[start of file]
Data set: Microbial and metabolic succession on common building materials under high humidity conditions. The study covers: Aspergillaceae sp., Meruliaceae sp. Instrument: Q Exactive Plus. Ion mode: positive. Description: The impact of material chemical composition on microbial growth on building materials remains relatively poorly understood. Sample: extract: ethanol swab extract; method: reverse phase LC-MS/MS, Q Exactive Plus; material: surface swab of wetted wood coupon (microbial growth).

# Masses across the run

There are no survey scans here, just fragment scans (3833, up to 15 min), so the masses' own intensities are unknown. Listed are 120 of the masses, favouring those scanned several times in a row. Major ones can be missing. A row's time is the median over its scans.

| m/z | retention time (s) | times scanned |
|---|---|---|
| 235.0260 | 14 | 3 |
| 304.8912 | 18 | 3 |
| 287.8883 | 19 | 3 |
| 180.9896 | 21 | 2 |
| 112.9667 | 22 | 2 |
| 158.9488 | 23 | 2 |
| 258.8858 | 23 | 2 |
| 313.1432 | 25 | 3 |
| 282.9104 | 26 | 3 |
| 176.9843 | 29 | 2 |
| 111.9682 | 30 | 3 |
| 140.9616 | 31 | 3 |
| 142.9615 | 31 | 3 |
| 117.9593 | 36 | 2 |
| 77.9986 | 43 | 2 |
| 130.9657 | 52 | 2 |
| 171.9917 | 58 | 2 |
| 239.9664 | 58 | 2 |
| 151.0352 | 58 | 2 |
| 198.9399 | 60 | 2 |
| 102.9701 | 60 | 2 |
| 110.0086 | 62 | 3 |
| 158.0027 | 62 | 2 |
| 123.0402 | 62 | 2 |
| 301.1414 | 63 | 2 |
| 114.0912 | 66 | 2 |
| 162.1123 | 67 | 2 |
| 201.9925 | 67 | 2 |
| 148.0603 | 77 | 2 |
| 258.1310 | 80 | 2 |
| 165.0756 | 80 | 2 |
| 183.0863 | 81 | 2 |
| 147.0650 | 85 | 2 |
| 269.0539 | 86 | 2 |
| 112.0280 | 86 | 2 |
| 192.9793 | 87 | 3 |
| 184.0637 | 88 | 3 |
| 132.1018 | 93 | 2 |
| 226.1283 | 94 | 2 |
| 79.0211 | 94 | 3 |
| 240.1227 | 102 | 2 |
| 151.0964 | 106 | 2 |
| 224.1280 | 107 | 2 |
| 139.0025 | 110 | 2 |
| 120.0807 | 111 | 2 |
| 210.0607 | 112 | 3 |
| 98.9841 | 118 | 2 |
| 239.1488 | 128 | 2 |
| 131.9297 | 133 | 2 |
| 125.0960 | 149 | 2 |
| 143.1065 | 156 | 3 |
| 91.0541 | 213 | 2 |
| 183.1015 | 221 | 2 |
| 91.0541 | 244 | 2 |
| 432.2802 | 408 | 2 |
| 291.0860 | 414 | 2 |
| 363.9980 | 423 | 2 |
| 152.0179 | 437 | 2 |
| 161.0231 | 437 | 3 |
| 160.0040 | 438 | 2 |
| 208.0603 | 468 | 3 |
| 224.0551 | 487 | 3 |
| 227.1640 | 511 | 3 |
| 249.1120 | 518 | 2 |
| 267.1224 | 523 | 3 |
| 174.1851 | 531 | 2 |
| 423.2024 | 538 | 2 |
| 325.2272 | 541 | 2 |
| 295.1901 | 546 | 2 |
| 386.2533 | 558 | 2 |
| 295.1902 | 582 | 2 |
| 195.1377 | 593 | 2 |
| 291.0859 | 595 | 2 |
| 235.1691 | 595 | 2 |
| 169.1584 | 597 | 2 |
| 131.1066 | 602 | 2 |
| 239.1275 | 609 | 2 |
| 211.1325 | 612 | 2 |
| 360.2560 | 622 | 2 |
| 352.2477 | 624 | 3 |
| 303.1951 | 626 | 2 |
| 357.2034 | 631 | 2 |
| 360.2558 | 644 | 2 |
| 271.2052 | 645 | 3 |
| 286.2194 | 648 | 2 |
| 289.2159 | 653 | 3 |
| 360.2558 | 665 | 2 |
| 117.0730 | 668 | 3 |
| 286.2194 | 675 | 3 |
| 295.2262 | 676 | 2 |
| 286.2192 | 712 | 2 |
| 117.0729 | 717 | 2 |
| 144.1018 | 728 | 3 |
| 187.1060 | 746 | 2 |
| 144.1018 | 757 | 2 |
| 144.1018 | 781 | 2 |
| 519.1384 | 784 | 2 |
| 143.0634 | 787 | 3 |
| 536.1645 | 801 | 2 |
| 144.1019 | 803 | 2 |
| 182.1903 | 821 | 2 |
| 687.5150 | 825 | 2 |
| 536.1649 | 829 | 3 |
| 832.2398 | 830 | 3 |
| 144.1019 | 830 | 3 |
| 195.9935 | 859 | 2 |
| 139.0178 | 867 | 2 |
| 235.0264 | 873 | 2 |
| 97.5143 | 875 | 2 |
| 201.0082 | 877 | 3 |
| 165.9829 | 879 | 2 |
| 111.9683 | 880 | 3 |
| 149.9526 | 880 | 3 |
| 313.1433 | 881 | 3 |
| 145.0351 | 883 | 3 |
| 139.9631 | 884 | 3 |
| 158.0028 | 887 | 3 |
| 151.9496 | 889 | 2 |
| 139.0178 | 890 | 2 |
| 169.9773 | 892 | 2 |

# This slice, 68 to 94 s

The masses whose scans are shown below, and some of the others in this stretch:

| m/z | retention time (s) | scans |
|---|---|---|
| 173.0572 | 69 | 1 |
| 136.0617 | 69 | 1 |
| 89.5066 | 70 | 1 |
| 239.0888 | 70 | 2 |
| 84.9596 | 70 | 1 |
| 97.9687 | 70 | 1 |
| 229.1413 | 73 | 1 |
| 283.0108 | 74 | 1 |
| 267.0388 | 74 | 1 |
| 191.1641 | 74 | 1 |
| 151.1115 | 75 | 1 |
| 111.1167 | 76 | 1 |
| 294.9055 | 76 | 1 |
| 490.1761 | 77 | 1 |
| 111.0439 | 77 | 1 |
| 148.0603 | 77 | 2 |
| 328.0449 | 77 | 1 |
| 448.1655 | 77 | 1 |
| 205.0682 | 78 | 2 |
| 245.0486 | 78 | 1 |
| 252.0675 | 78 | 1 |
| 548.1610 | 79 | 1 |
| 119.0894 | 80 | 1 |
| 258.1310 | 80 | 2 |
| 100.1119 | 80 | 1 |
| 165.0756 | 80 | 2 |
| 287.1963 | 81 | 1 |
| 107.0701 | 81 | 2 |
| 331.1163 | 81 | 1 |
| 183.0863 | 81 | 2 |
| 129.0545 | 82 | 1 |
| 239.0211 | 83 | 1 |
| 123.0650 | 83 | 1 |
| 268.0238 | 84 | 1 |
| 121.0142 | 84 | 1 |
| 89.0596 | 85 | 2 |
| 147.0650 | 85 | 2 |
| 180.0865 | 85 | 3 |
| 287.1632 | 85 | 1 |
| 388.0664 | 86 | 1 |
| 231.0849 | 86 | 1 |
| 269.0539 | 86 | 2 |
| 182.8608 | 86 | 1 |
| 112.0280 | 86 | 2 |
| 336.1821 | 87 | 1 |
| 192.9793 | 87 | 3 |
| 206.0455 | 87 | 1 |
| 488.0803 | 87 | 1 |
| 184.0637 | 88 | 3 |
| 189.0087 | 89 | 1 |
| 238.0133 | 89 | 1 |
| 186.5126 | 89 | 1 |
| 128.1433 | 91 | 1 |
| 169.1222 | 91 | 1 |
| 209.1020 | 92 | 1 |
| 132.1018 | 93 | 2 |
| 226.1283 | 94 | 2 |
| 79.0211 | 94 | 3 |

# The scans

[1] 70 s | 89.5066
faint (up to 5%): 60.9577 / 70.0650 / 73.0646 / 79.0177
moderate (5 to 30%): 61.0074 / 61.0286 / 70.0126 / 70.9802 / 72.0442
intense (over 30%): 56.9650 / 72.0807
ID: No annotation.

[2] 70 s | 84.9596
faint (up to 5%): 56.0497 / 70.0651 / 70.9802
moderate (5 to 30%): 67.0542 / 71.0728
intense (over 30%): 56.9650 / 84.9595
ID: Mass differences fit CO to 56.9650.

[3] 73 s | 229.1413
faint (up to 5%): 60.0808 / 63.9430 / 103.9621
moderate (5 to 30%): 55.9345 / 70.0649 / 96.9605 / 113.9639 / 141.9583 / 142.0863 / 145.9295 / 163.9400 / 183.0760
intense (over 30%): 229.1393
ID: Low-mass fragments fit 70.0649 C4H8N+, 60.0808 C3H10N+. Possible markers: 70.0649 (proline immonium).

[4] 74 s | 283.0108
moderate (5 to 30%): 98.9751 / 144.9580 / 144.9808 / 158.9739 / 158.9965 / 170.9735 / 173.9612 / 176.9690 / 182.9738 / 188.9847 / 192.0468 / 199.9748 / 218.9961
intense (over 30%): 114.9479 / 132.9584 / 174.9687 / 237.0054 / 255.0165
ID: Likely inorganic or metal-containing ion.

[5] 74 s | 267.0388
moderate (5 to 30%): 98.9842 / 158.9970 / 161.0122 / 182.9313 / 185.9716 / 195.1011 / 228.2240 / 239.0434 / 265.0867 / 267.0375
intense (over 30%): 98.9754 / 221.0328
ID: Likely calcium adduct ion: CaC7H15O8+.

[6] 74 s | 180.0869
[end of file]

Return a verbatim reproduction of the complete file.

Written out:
Data set: Microbial and metabolic succession on common building materials under high humidity conditions. The study covers: Aspergillaceae sp., Meruliaceae sp. Instrument: Q Exactive Plus. Ion mode: positive. Description: The impact of material chemical composition on microbial growth on building materials remains relatively poorly understood. Sample: extract: ethanol swab extract; method: reverse phase LC-MS/MS, Q Exactive Plus; material: surface swab of wetted wood coupon (microbial growth).

# Masses across the run

There are no survey scans here, just fragment scans (3833, up to 15 min), so the masses' own intensities are unknown. Listed are 120 of the masses, favouring those scanned several times in a row. Major ones can be missing. A row's time is the median over its scans.

| m/z | retention time (s) | times scanned |
|---|---|---|
| 235.0260 | 14 | 3 |
| 304.8912 | 18 | 3 |
| 287.8883 | 19 | 3 |
| 180.9896 | 21 | 2 |
| 112.9667 | 22 | 2 |
| 158.9488 | 23 | 2 |
| 258.8858 | 23 | 2 |
| 313.1432 | 25 | 3 |
| 282.9104 | 26 | 3 |
| 176.9843 | 29 | 2 |
| 111.9682 | 30 | 3 |
| 140.9616 | 31 | 3 |
| 142.9615 | 31 | 3 |
| 117.9593 | 36 | 2 |
| 77.9986 | 43 | 2 |
| 130.9657 | 52 | 2 |
| 171.9917 | 58 | 2 |
| 239.9664 | 58 | 2 |
| 151.0352 | 58 | 2 |
| 198.9399 | 60 | 2 |
| 102.9701 | 60 | 2 |
| 110.0086 | 62 | 3 |
| 158.0027 | 62 | 2 |
| 123.0402 | 62 | 2 |
| 301.1414 | 63 | 2 |
| 114.0912 | 66 | 2 |
| 162.1123 | 67 | 2 |
| 201.9925 | 67 | 2 |
| 148.0603 | 77 | 2 |
| 258.1310 | 80 | 2 |
| 165.0756 | 80 | 2 |
| 183.0863 | 81 | 2 |
| 147.0650 | 85 | 2 |
| 269.0539 | 86 | 2 |
| 112.0280 | 86 | 2 |
| 192.9793 | 87 | 3 |
| 184.0637 | 88 | 3 |
| 132.1018 | 93 | 2 |
| 226.1283 | 94 | 2 |
| 79.0211 | 94 | 3 |
| 240.1227 | 102 | 2 |
| 151.0964 | 106 | 2 |
| 224.1280 | 107 | 2 |
| 139.0025 | 110 | 2 |
| 120.0807 | 111 | 2 |
| 210.0607 | 112 | 3 |
| 98.9841 | 118 | 2 |
| 239.1488 | 128 | 2 |
| 131.9297 | 133 | 2 |
| 125.0960 | 149 | 2 |
| 143.1065 | 156 | 3 |
| 91.0541 | 213 | 2 |
| 183.1015 | 221 | 2 |
| 91.0541 | 244 | 2 |
| 432.2802 | 408 | 2 |
| 291.0860 | 414 | 2 |
| 363.9980 | 423 | 2 |
| 152.0179 | 437 | 2 |
| 161.0231 | 437 | 3 |
| 160.0040 | 438 | 2 |
| 208.0603 | 468 | 3 |
| 224.0551 | 487 | 3 |
| 227.1640 | 511 | 3 |
| 249.1120 | 518 | 2 |
| 267.1224 | 523 | 3 |
| 174.1851 | 531 | 2 |
| 423.2024 | 538 | 2 |
| 325.2272 | 541 | 2 |
| 295.1901 | 546 | 2 |
| 386.2533 | 558 | 2 |
| 295.1902 | 582 | 2 |
| 195.1377 | 593 | 2 |
| 291.0859 | 595 | 2 |
| 235.1691 | 595 | 2 |
| 169.1584 | 597 | 2 |
| 131.1066 | 602 | 2 |
| 239.1275 | 609 | 2 |
| 211.1325 | 612 | 2 |
| 360.2560 | 622 | 2 |
| 352.2477 | 624 | 3 |
| 303.1951 | 626 | 2 |
| 357.2034 | 631 | 2 |
| 360.2558 | 644 | 2 |
| 271.2052 | 645 | 3 |
| 286.2194 | 648 | 2 |
| 289.2159 | 653 | 3 |
| 360.2558 | 665 | 2 |
| 117.0730 | 668 | 3 |
| 286.2194 | 675 | 3 |
| 295.2262 | 676 | 2 |
| 286.2192 | 712 | 2 |
| 117.0729 | 717 | 2 |
| 144.1018 | 728 | 3 |
| 187.1060 | 746 | 2 |
| 144.1018 | 757 | 2 |
| 144.1018 | 781 | 2 |
| 519.1384 | 784 | 2 |
| 143.0634 | 787 | 3 |
| 536.1645 | 801 | 2 |
| 144.1019 | 803 | 2 |
| 182.1903 | 821 | 2 |
| 687.5150 | 825 | 2 |
| 536.1649 | 829 | 3 |
| 832.2398 | 830 | 3 |
| 144.1019 | 830 | 3 |
| 195.9935 | 859 | 2 |
| 139.0178 | 867 | 2 |
| 235.0264 | 873 | 2 |
| 97.5143 | 875 | 2 |
| 201.0082 | 877 | 3 |
| 165.9829 | 879 | 2 |
| 111.9683 | 880 | 3 |
| 149.9526 | 880 | 3 |
| 313.1433 | 881 | 3 |
| 145.0351 | 883 | 3 |
| 139.9631 | 884 | 3 |
| 158.0028 | 887 | 3 |
| 151.9496 | 889 | 2 |
| 139.0178 | 890 | 2 |
| 169.9773 | 892 | 2 |

# This slice, 68 to 94 s

The masses whose scans are shown below, and some of the others in this stretch:

| m/z | retention time (s) | scans |
|---|---|---|
| 173.0572 | 69 | 1 |
| 136.0617 | 69 | 1 |
| 89.5066 | 70 | 1 |
| 239.0888 | 70 | 2 |
| 84.9596 | 70 | 1 |
| 97.9687 | 70 | 1 |
| 229.1413 | 73 | 1 |
| 283.0108 | 74 | 1 |
| 267.0388 | 74 | 1 |
| 191.1641 | 74 | 1 |
| 151.1115 | 75 | 1 |
| 111.1167 | 76 | 1 |
| 294.9055 | 76 | 1 |
| 490.1761 | 77 | 1 |
| 111.0439 | 77 | 1 |
| 148.0603 | 77 | 2 |
| 328.0449 | 77 | 1 |
| 448.1655 | 77 | 1 |
| 205.0682 | 78 | 2 |
| 245.0486 | 78 | 1 |
| 252.0675 | 78 | 1 |
| 548.1610 | 79 | 1 |
| 119.0894 | 80 | 1 |
| 258.1310 | 80 | 2 |
| 100.1119 | 80 | 1 |
| 165.0756 | 80 | 2 |
| 287.1963 | 81 | 1 |
| 107.0701 | 81 | 2 |
| 331.1163 | 81 | 1 |
| 183.0863 | 81 | 2 |
| 129.0545 | 82 | 1 |
| 239.0211 | 83 | 1 |
| 123.0650 | 83 | 1 |
| 268.0238 | 84 | 1 |
| 121.0142 | 84 | 1 |
| 89.0596 | 85 | 2 |
| 147.0650 | 85 | 2 |
| 180.0865 | 85 | 3 |
| 287.1632 | 85 | 1 |
| 388.0664 | 86 | 1 |
| 231.0849 | 86 | 1 |
| 269.0539 | 86 | 2 |
| 182.8608 | 86 | 1 |
| 112.0280 | 86 | 2 |
| 336.1821 | 87 | 1 |
| 192.9793 | 87 | 3 |
| 206.0455 | 87 | 1 |
| 488.0803 | 87 | 1 |
| 184.0637 | 88 | 3 |
| 189.0087 | 89 | 1 |
| 238.0133 | 89 | 1 |
| 186.5126 | 89 | 1 |
| 128.1433 | 91 | 1 |
| 169.1222 | 91 | 1 |
| 209.1020 | 92 | 1 |
| 132.1018 | 93 | 2 |
| 226.1283 | 94 | 2 |
| 79.0211 | 94 | 3 |

# The scans

[1] 70 s | 89.5066
faint (up to 5%): 60.9577 / 70.0650 / 73.0646 / 79.0177
moderate (5 to 30%): 61.0074 / 61.0286 / 70.0126 / 70.9802 / 72.0442
intense (over 30%): 56.9650 / 72.0807
ID: No annotation.

[2] 70 s | 84.9596
faint (up to 5%): 56.0497 / 70.0651 / 70.9802
moderate (5 to 30%): 67.0542 / 71.0728
intense (over 30%): 56.9650 / 84.9595
ID: Mass differences fit CO to 56.9650.

[3] 73 s | 229.1413
faint (up to 5%): 60.0808 / 63.9430 / 103.9621
moderate (5 to 30%): 55.9345 / 70.0649 / 96.9605 / 113.9639 / 141.9583 / 142.0863 / 145.9295 / 163.9400 / 183.0760
intense (over 30%): 229.1393
ID: Low-mass fragments fit 70.0649 C4H8N+, 60.0808 C3H10N+. Possible markers: 70.0649 (proline immonium).

[4] 74 s | 283.0108
moderate (5 to 30%): 98.9751 / 144.9580 / 144.9808 / 158.9739 / 158.9965 / 170.9735 / 173.9612 / 176.9690 / 182.9738 / 188.9847 / 192.0468 / 199.9748 / 218.9961
intense (over 30%): 114.9479 / 132.9584 / 174.9687 / 237.0054 / 255.0165
ID: Likely inorganic or metal-containing ion.

[5] 74 s | 267.0388
moderate (5 to 30%): 98.9842 / 158.9970 / 161.0122 / 182.9313 / 185.9716 / 195.1011 / 228.2240 / 239.0434 / 265.0867 / 267.0375
intense (over 30%): 98.9754 / 221.0328
ID: Likely calcium adduct ion: CaC7H15O8+.

[6] 74 s | 180.0869